97.8% of being a parent is answering an endless stream of questions.
Most of them come in the form of…
“Can I have…?”
Or my favorite, “Why not?”
Sometimes there’s just a long “mom” or “dad” with a question mark at the end repeated over and over in increasing volume. Mom? Mooom? Mooooommmm??? When kids discover their voice they sometimes forget they have two legs and can get up to come find you.
Then there are the weird questions. Case in point, I was recently asked, “Mom, how does a person become a god?”
That’s what I get for letting my kid read a book at the library about Greek mythology.
While I was formulating an appropriate response to that unexpected question, the kiddo takes my phone, googles it and says, “Mom, this might be dangerous…but, I’m going to need some whiskey.”
That right there. Prime example of
what happens when your kids learn to read why kids need supervision.
Don’t worry. I have it under control. More or less. If anyone’s going to be drinking whiskey around here, it’s going to be me.
Then there are the questions that feel like a punch in the gut because you realize your kids are growing out of that childhood bubble of innocence. And it happens too soon.
The most recent one after my kids heard about the wildfires in California was, “Mom? Do bad things happen to everyone?”
How do you answer that?
Particularly since kids always ask these questions at really bad times when you can’t sit down and dive into the topic.
If you’re like me, you punt the question until you can:
1) Get more information about what the child is really asking.
2) Find an appropriate time to talk about it.
The trite answer is not reassuring. Yep. Bad things, in varying degrees, happen to everyone. Life is unfair. People are mean. The world is full of suffering. Wrong time, wrong place. Bad luck. Bad choices.
I didn’t give my kids that trite answer because, well, it’s more nuanced than that, isn’t it?
What I ended up telling them was that life is full of contradictions.
The bad times can make us appreciate the good times.
Where there is injustice, there are people fighting for justice.
Where there is ignorance, there are people educating others.
Where there is suffering, there are people trying to ease the pain.
Where there is disaster, there are people rushing to help.
Bad things might happen, but my kids can be one of those helpers.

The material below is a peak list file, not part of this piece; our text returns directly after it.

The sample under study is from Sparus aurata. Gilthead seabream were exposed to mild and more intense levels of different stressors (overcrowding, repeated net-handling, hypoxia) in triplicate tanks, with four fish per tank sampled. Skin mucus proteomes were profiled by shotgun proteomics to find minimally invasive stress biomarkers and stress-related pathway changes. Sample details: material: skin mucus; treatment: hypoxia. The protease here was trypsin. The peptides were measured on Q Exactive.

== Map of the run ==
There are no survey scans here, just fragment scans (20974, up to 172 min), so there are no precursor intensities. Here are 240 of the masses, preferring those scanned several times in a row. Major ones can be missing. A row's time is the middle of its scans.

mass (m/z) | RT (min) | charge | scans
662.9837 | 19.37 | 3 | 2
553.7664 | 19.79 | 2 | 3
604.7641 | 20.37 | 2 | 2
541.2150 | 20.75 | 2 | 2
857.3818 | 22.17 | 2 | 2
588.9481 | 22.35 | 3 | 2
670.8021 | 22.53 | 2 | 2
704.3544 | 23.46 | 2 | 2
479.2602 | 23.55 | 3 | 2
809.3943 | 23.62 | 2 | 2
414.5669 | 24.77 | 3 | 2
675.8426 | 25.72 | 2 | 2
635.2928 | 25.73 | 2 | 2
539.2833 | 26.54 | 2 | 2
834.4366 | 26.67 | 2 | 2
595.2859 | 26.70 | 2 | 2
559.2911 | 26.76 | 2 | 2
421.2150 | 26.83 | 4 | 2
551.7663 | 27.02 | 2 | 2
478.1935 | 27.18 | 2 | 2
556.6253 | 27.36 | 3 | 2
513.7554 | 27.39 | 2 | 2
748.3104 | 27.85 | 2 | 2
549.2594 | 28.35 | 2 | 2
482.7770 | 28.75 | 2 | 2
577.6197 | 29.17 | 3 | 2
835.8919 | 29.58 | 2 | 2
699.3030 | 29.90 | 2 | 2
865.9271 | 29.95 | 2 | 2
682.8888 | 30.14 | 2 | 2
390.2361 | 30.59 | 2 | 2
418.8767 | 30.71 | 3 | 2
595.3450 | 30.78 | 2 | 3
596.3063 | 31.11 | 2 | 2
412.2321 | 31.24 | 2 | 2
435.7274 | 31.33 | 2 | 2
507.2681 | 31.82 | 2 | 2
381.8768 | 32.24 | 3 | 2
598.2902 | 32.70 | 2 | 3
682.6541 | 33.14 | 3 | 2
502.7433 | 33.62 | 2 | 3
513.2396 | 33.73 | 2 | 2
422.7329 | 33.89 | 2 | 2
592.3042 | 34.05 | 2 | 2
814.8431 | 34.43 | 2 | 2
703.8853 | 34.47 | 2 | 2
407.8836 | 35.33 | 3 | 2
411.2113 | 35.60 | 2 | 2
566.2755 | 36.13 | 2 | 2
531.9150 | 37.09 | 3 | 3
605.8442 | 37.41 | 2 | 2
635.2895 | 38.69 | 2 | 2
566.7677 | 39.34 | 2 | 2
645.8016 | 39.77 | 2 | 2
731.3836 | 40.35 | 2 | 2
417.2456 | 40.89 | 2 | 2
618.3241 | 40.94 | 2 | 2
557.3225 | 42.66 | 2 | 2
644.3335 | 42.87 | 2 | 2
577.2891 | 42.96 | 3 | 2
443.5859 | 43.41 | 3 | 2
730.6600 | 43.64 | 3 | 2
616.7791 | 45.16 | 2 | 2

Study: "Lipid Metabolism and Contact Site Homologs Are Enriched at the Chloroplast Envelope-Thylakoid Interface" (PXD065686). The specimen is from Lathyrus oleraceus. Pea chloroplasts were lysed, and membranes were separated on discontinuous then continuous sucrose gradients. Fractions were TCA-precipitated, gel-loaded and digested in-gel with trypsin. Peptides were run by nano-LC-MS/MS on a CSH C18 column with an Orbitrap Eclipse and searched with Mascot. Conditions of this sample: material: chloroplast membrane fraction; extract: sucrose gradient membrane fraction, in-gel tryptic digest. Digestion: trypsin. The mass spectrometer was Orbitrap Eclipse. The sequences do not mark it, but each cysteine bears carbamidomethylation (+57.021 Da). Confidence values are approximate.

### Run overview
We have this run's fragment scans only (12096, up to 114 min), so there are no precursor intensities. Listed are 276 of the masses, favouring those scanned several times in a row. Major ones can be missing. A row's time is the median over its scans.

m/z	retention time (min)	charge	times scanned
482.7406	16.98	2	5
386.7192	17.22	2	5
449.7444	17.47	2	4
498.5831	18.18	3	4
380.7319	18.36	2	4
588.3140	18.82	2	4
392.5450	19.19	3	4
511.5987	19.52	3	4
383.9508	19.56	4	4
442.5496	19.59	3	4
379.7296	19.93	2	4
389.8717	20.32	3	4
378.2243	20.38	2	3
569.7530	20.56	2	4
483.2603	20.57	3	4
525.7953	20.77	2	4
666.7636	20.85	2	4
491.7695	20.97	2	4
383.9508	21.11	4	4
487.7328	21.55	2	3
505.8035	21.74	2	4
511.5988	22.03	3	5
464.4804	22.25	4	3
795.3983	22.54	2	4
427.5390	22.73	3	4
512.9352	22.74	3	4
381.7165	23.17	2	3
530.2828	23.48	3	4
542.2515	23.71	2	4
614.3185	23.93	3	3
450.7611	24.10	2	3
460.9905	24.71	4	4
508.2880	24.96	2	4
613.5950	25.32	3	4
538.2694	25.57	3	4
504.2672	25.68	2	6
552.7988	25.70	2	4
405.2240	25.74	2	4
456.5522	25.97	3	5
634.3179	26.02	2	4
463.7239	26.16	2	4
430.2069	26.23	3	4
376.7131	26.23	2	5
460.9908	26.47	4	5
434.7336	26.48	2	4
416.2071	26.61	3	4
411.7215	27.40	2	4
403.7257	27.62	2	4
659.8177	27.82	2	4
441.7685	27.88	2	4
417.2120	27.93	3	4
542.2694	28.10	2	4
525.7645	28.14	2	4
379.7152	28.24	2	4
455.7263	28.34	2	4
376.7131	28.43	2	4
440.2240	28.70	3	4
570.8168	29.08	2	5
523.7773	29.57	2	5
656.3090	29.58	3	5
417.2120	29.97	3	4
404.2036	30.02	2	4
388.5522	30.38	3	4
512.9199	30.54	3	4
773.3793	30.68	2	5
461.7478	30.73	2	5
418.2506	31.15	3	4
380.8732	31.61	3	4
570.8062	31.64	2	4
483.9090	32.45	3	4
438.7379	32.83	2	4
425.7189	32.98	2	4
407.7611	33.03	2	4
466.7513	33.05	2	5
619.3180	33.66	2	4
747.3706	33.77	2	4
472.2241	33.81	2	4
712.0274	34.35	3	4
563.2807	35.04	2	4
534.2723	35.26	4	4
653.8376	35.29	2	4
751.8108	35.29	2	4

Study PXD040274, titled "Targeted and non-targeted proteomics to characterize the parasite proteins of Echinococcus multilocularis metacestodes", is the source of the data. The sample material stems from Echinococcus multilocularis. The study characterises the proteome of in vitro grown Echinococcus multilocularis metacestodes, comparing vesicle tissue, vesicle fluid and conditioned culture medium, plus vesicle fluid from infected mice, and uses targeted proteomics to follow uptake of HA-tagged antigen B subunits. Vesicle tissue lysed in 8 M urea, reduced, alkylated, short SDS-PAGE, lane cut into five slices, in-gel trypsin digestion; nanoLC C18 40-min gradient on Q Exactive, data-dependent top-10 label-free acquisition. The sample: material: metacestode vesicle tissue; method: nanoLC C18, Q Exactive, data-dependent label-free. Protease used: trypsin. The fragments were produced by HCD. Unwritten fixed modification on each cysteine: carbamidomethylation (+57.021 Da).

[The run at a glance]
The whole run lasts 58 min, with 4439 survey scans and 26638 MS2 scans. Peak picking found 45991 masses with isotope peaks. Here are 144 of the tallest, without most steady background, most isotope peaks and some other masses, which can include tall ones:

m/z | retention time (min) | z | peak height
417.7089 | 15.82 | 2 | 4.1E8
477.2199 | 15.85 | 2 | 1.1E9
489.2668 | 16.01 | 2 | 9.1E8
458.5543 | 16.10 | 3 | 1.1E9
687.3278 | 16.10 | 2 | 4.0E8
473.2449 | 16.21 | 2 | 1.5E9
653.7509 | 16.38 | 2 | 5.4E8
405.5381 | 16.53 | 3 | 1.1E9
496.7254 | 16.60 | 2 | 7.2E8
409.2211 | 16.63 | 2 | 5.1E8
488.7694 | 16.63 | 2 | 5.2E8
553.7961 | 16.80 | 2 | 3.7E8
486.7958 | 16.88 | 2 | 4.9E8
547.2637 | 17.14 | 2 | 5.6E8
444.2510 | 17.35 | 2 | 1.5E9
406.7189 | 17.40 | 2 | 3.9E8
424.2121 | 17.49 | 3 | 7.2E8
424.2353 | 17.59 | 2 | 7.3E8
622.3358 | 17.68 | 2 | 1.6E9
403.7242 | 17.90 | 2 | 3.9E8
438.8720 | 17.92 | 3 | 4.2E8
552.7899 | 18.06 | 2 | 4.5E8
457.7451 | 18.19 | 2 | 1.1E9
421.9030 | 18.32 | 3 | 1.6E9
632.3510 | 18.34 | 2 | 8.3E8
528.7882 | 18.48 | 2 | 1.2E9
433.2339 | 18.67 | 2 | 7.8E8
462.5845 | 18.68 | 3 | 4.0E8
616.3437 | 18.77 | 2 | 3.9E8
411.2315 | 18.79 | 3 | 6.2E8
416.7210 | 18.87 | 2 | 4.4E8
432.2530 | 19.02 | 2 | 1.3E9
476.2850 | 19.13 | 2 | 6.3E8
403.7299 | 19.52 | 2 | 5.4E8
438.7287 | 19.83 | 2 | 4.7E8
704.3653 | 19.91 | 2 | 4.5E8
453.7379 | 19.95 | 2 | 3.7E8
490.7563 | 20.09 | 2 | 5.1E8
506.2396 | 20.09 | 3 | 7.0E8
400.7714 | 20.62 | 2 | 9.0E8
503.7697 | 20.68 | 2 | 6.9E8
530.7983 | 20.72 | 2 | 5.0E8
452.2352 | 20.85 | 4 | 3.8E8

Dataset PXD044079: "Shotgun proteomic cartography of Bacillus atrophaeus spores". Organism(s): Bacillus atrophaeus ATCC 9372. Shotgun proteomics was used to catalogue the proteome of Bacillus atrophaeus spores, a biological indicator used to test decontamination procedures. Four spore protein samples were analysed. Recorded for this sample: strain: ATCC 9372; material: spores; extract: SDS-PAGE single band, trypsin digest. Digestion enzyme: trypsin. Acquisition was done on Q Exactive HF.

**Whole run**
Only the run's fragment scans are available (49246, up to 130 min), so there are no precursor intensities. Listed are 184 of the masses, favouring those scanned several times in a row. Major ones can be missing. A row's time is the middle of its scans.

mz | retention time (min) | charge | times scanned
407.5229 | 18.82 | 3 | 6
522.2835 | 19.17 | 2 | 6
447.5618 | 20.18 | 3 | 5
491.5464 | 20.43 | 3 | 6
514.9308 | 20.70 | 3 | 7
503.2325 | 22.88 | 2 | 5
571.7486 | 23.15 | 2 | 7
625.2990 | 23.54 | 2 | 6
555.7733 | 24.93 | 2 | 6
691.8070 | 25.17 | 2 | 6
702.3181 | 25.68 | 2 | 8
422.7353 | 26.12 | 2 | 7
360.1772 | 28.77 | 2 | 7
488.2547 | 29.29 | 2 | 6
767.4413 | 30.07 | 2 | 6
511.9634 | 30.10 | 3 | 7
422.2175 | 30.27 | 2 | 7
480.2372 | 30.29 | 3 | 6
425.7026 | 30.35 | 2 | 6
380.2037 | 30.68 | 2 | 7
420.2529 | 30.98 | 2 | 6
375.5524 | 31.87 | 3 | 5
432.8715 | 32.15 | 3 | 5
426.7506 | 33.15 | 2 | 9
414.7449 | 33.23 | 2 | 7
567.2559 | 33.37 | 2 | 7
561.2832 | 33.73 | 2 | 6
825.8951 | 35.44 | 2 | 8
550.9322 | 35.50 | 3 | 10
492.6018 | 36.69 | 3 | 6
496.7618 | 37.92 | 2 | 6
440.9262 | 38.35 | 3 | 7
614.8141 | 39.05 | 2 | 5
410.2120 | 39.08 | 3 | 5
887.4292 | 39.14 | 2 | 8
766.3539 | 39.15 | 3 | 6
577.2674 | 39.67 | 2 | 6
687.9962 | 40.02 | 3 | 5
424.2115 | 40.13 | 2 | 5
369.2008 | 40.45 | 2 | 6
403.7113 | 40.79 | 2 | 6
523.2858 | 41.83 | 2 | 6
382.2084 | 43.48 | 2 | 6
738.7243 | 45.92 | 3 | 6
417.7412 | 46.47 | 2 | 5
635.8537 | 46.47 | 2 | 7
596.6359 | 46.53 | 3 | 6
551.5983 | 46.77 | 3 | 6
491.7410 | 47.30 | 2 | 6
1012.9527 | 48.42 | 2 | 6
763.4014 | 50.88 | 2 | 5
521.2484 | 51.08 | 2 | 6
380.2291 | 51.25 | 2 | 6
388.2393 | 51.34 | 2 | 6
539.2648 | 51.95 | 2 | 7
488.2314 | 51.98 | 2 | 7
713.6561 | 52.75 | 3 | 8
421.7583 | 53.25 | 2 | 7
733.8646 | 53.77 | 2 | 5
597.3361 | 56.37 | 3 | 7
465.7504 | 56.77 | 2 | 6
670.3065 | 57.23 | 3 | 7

And if something bad happens to them, they can be open to receiving help. That’s equally important.
I told my kids that living life scared of bad things happening means that we miss out on all the amazing things in life.
Thankfully, by most standards, nothing “too” bad has happened to my kids, so I grasped for a way to connect this abstract idea to something relatable in their lives. I asked them, “What if you were so scared of getting hurt that you never played on a playground?” How would that make you feel?
Of course they declared that example to be an epic tragedy.
Then we talked about something they’ve experienced a lot – moving, which to some people can seem like a bad thing. Moving makes my kids sad to leave their friends behind. It’s a raw feeling – even as a kid – to miss your friends, your routine, all your special places. But each place we’ve moved, they’ve made new friends they can’t imagine not having now. If we hadn’t moved, they wouldn’t have met those people.
I’m trying to teach them that in a cloud they can look for a ray of sunshine. That’s how I’ve coped and navigated through the darkest moments in my life, so I hope that advice helps them too.
I told my kids we can’t always control what happens, but we can choose our response. We can do our best to be good stewards of our bodies and the earth. We can be mindful of how our actions affect others. We can enjoy the moment we are in. We can work hard and give every task our best effort. We can take responsibility for our actions. We can choose to not waste time sweating the small stuff.
At this point in the conversation, I was feeling pretty good about my mom skills. We were tackling tough topics and diving deep into the weeds. I was thinking maybe we would end this philosophical discussion with a group hug. Maybe we could sing Kumbaya around a campfire.
Instead, we came full circle with yet another series of burning questions.
“Mom, is it time for dinner?”
“What day is it today?”
“Do I have to go to school tomorrow?”
So…that’s a hard ‘no’ on the Kumbaya?
Fine. Back to reality it is.
On the plus side, I’m happy to see I didn’t scar them for life with my response to that big, philosophical question. It was iffy there for a second, so I’ll celebrate that ray of sunshine.
Between us, I’ll admit life experience has taught me that most of what I’ve told my kids is easier said than done.
They will discover that truth in time, but right now, in this moment, I’m thankful that all they really need to know is that yes, there is school tomorrow. No, dinner is not ready. And most important, no matter what bad things come their way, I love them with every fiber of my being.
Thanks for letting me get that off my chest. I hope it wasn’t too much of a downer. How about a laugh? It’s the least I can do…
Or a recipe? Because I did mention whiskey earlier…
Or a sweet thing to collect when traveling?